'A power to grant bail would not include a powe.r to exclude the period of bail from the term of the sentence; this is so is shown by the fact that it was necessary to enact the special provision which is contained in Sub-section (3) of Section 426 of the Code. Under these conditions the exercise of a power to grant ball would, in the event of the appeal being unsuccessful, result in defeatingthe ends of Justice. Moreover, in the same event it would result in an alteration by the High Court of its judgment which is prohibited by Section 369 of the Code. Finally their Lordships take the view that Chap. 39 of the Code together with Section 426 is, and was intended to contain, a complete and exhaustive statement of the powers of a High Court in India to grant bail, and exclude the existence of any additional inherent power in a High Court relating to the subject of bail. They find themselves in agreement with the views expressed by Richardson, Henderson and Bose JJ. in the three cases referred to earlier in this judgment,'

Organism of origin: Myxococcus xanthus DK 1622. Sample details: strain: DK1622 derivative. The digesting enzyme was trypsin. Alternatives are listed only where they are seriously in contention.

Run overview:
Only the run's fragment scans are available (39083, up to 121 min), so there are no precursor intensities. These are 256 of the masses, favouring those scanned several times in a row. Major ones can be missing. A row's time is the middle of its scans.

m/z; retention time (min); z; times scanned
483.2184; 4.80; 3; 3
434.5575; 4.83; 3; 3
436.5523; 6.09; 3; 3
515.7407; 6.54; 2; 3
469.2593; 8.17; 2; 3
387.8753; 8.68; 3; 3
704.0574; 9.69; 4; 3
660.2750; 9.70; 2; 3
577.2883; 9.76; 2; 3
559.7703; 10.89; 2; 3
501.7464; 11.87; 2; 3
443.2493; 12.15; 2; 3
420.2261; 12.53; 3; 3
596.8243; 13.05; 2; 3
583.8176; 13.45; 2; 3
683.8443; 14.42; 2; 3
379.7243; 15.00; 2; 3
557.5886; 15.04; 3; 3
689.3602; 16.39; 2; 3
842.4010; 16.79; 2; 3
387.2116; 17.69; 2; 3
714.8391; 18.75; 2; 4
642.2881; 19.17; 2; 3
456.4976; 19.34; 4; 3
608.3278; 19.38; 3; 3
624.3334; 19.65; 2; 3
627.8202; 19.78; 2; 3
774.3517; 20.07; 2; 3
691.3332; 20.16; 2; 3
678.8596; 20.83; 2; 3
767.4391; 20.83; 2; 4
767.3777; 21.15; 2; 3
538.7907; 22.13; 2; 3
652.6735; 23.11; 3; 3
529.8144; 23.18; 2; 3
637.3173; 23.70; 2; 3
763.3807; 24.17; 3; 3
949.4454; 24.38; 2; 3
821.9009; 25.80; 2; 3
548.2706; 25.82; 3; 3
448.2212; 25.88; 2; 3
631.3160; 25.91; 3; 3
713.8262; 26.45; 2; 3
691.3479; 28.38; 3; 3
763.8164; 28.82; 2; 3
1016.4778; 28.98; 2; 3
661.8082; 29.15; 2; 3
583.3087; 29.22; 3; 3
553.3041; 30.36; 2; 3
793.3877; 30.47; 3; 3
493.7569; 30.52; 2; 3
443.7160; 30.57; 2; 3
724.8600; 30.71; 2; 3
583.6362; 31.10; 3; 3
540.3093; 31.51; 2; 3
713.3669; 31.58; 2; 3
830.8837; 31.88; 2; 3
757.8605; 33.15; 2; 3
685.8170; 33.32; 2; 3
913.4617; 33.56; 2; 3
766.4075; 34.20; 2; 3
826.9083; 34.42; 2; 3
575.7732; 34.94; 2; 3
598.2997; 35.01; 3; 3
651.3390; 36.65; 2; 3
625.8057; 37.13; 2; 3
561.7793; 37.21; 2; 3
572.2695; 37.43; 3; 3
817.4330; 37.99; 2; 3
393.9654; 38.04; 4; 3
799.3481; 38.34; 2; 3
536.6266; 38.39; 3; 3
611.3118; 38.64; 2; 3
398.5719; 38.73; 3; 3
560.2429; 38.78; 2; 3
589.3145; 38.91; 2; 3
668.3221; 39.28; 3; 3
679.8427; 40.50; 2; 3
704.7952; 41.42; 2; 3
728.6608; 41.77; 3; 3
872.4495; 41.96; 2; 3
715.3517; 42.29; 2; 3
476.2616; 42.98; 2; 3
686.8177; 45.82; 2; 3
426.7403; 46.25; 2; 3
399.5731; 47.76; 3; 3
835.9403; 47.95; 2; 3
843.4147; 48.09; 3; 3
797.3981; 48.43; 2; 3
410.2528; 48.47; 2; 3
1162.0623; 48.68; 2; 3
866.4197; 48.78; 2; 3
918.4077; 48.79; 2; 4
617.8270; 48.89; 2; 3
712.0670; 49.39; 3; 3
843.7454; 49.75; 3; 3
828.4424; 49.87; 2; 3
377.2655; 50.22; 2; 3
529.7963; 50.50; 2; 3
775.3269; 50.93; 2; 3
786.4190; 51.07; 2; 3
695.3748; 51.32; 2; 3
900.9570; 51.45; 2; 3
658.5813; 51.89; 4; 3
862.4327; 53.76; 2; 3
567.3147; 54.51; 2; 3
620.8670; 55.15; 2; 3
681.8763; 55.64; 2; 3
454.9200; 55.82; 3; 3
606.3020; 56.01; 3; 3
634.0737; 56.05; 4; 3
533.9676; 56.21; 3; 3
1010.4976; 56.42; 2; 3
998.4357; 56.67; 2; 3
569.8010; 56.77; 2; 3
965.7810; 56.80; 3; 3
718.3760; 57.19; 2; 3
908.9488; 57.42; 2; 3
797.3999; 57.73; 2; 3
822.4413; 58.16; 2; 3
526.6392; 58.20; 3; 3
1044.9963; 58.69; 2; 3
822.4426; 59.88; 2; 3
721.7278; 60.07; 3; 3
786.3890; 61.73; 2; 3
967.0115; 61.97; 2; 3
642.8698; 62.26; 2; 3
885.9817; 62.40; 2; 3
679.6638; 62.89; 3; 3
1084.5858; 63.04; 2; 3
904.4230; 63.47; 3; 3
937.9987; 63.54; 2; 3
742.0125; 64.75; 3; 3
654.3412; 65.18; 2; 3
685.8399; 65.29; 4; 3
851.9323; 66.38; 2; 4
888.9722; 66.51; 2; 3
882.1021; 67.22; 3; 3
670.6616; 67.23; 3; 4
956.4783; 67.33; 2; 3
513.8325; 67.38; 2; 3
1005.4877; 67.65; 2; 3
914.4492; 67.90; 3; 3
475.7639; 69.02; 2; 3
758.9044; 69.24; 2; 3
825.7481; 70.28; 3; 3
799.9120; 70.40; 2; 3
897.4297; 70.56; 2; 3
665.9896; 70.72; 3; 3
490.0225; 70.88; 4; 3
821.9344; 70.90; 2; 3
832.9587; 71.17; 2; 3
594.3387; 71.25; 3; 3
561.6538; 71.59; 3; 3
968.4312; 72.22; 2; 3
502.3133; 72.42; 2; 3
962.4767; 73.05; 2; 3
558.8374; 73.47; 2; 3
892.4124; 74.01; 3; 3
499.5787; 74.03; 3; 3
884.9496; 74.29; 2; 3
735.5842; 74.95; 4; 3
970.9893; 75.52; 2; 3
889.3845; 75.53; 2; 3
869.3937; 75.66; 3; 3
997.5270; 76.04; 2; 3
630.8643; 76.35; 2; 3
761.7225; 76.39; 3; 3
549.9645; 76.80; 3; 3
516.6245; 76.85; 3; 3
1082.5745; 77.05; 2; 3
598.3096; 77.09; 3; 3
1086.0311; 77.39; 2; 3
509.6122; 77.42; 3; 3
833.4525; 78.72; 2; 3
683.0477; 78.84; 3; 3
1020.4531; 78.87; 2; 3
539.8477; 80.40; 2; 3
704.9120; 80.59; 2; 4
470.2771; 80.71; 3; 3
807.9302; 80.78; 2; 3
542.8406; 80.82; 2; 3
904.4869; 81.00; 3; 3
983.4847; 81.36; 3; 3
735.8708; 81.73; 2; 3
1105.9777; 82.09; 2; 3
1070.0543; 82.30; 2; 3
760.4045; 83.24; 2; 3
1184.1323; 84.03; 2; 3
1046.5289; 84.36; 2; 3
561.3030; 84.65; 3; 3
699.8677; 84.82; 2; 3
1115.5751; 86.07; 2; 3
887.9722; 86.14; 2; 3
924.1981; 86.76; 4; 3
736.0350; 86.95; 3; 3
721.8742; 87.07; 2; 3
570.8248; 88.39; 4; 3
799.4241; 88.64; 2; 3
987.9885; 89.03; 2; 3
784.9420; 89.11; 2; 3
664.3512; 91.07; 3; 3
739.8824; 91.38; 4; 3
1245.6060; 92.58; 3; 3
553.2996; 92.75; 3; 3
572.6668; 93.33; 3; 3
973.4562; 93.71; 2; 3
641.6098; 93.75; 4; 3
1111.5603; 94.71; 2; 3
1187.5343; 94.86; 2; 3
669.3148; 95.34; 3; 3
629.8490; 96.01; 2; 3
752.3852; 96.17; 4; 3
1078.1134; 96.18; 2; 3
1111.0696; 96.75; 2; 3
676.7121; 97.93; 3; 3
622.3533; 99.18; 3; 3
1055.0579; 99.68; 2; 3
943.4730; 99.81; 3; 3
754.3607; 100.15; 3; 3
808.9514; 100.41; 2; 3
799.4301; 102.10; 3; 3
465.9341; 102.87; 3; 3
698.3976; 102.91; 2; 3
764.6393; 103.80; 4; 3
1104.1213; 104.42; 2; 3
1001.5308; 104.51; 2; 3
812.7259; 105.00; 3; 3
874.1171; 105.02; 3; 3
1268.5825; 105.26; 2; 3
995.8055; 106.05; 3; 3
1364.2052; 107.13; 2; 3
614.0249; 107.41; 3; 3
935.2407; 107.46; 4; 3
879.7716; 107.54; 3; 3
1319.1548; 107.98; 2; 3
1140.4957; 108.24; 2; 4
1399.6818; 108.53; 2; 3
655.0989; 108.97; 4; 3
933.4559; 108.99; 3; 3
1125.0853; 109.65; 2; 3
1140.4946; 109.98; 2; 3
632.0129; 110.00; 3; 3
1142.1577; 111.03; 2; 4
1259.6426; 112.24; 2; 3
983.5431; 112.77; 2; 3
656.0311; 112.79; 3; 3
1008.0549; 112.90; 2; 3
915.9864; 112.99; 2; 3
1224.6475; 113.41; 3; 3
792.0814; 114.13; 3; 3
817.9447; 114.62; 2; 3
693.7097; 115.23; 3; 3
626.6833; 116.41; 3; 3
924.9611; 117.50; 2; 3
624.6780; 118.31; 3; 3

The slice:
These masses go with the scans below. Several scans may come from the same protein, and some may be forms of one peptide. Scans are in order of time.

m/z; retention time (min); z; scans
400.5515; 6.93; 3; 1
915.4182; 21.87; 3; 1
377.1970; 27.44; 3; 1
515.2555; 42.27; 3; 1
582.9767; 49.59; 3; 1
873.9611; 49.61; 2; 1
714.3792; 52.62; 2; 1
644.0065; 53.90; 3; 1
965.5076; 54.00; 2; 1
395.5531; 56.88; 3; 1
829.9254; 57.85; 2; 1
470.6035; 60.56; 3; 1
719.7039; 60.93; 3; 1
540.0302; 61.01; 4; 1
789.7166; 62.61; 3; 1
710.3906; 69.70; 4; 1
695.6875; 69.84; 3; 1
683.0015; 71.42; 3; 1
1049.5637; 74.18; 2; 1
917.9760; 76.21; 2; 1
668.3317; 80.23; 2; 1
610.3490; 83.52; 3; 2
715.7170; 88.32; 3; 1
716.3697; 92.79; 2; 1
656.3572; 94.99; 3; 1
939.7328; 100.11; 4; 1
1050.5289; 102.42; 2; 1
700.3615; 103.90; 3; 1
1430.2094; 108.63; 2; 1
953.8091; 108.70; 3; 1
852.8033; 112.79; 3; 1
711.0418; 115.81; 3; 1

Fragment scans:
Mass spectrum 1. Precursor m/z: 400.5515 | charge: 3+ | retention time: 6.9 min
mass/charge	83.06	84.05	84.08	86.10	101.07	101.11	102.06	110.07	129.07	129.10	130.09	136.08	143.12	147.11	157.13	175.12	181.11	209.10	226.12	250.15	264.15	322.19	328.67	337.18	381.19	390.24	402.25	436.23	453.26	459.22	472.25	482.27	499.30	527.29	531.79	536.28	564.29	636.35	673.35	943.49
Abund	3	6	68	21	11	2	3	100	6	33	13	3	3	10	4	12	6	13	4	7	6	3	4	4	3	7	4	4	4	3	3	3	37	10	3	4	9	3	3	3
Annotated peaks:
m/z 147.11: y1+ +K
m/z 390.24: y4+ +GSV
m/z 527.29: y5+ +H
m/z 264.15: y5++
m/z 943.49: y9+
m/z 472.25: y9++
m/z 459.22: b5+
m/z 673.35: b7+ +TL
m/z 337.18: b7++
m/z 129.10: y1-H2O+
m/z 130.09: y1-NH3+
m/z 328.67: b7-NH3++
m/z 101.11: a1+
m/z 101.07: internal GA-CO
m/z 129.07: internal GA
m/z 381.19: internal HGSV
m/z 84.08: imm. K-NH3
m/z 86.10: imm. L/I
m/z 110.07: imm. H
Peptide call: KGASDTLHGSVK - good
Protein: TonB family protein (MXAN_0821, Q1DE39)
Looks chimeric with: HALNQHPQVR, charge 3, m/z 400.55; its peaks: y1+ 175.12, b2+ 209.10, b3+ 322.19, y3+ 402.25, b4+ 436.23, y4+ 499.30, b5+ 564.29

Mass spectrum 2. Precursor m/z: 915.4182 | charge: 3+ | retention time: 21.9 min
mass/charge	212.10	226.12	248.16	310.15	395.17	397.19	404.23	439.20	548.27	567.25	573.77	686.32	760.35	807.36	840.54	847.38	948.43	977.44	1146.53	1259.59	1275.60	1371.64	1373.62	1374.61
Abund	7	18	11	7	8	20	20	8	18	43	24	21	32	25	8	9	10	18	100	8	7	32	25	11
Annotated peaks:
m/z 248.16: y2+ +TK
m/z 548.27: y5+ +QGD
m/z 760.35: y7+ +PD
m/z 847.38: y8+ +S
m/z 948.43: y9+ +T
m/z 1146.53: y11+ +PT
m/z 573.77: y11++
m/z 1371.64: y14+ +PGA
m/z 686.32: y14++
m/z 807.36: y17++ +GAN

14. In our opinion there being an express provision in the Code of Criminal Procedure contained in Section 426 and Chap. 39 of the Code giving power to this Court to grant bail no inherent powers are possessed by this Court outside the scope of these provisions. They exhaustively deal with the entire power of this Court to grant bail in different cases. Section 561-A only preserves inherent powers; it does not confer any new power. It was enacted, as has been pointed out in various cases, with a view to indicate that the inherent powers of the High Court have been preserved; it does not confer any new or additional power on the High Court. In our opinion, therefore, there is no inherent power in this Court to grant bail during the pendency of the proposed application for leave to appeal.
15. Reference was made to an unreported case (Misc. Cri. Revn. No. 2074 of 1953 (All) (B) ), decided by a learned Single Judge of this Court. This point was not expressly decided in that case. On the contrary it was observed that:
'Without expressing myself finally on the question whether Rule 29, Sub-rule (1) of Chap. 23, Part V, Section B covers a case where an applicant proposes to make an application under Article 136 of the Constitution but has not applied to the High Court, I am prepared to make an order that the execution of the sentence, in this case, be stayed in order to maintain a uniformity of practice.'
16. In the result, there is no force in thispetition and it is rejected.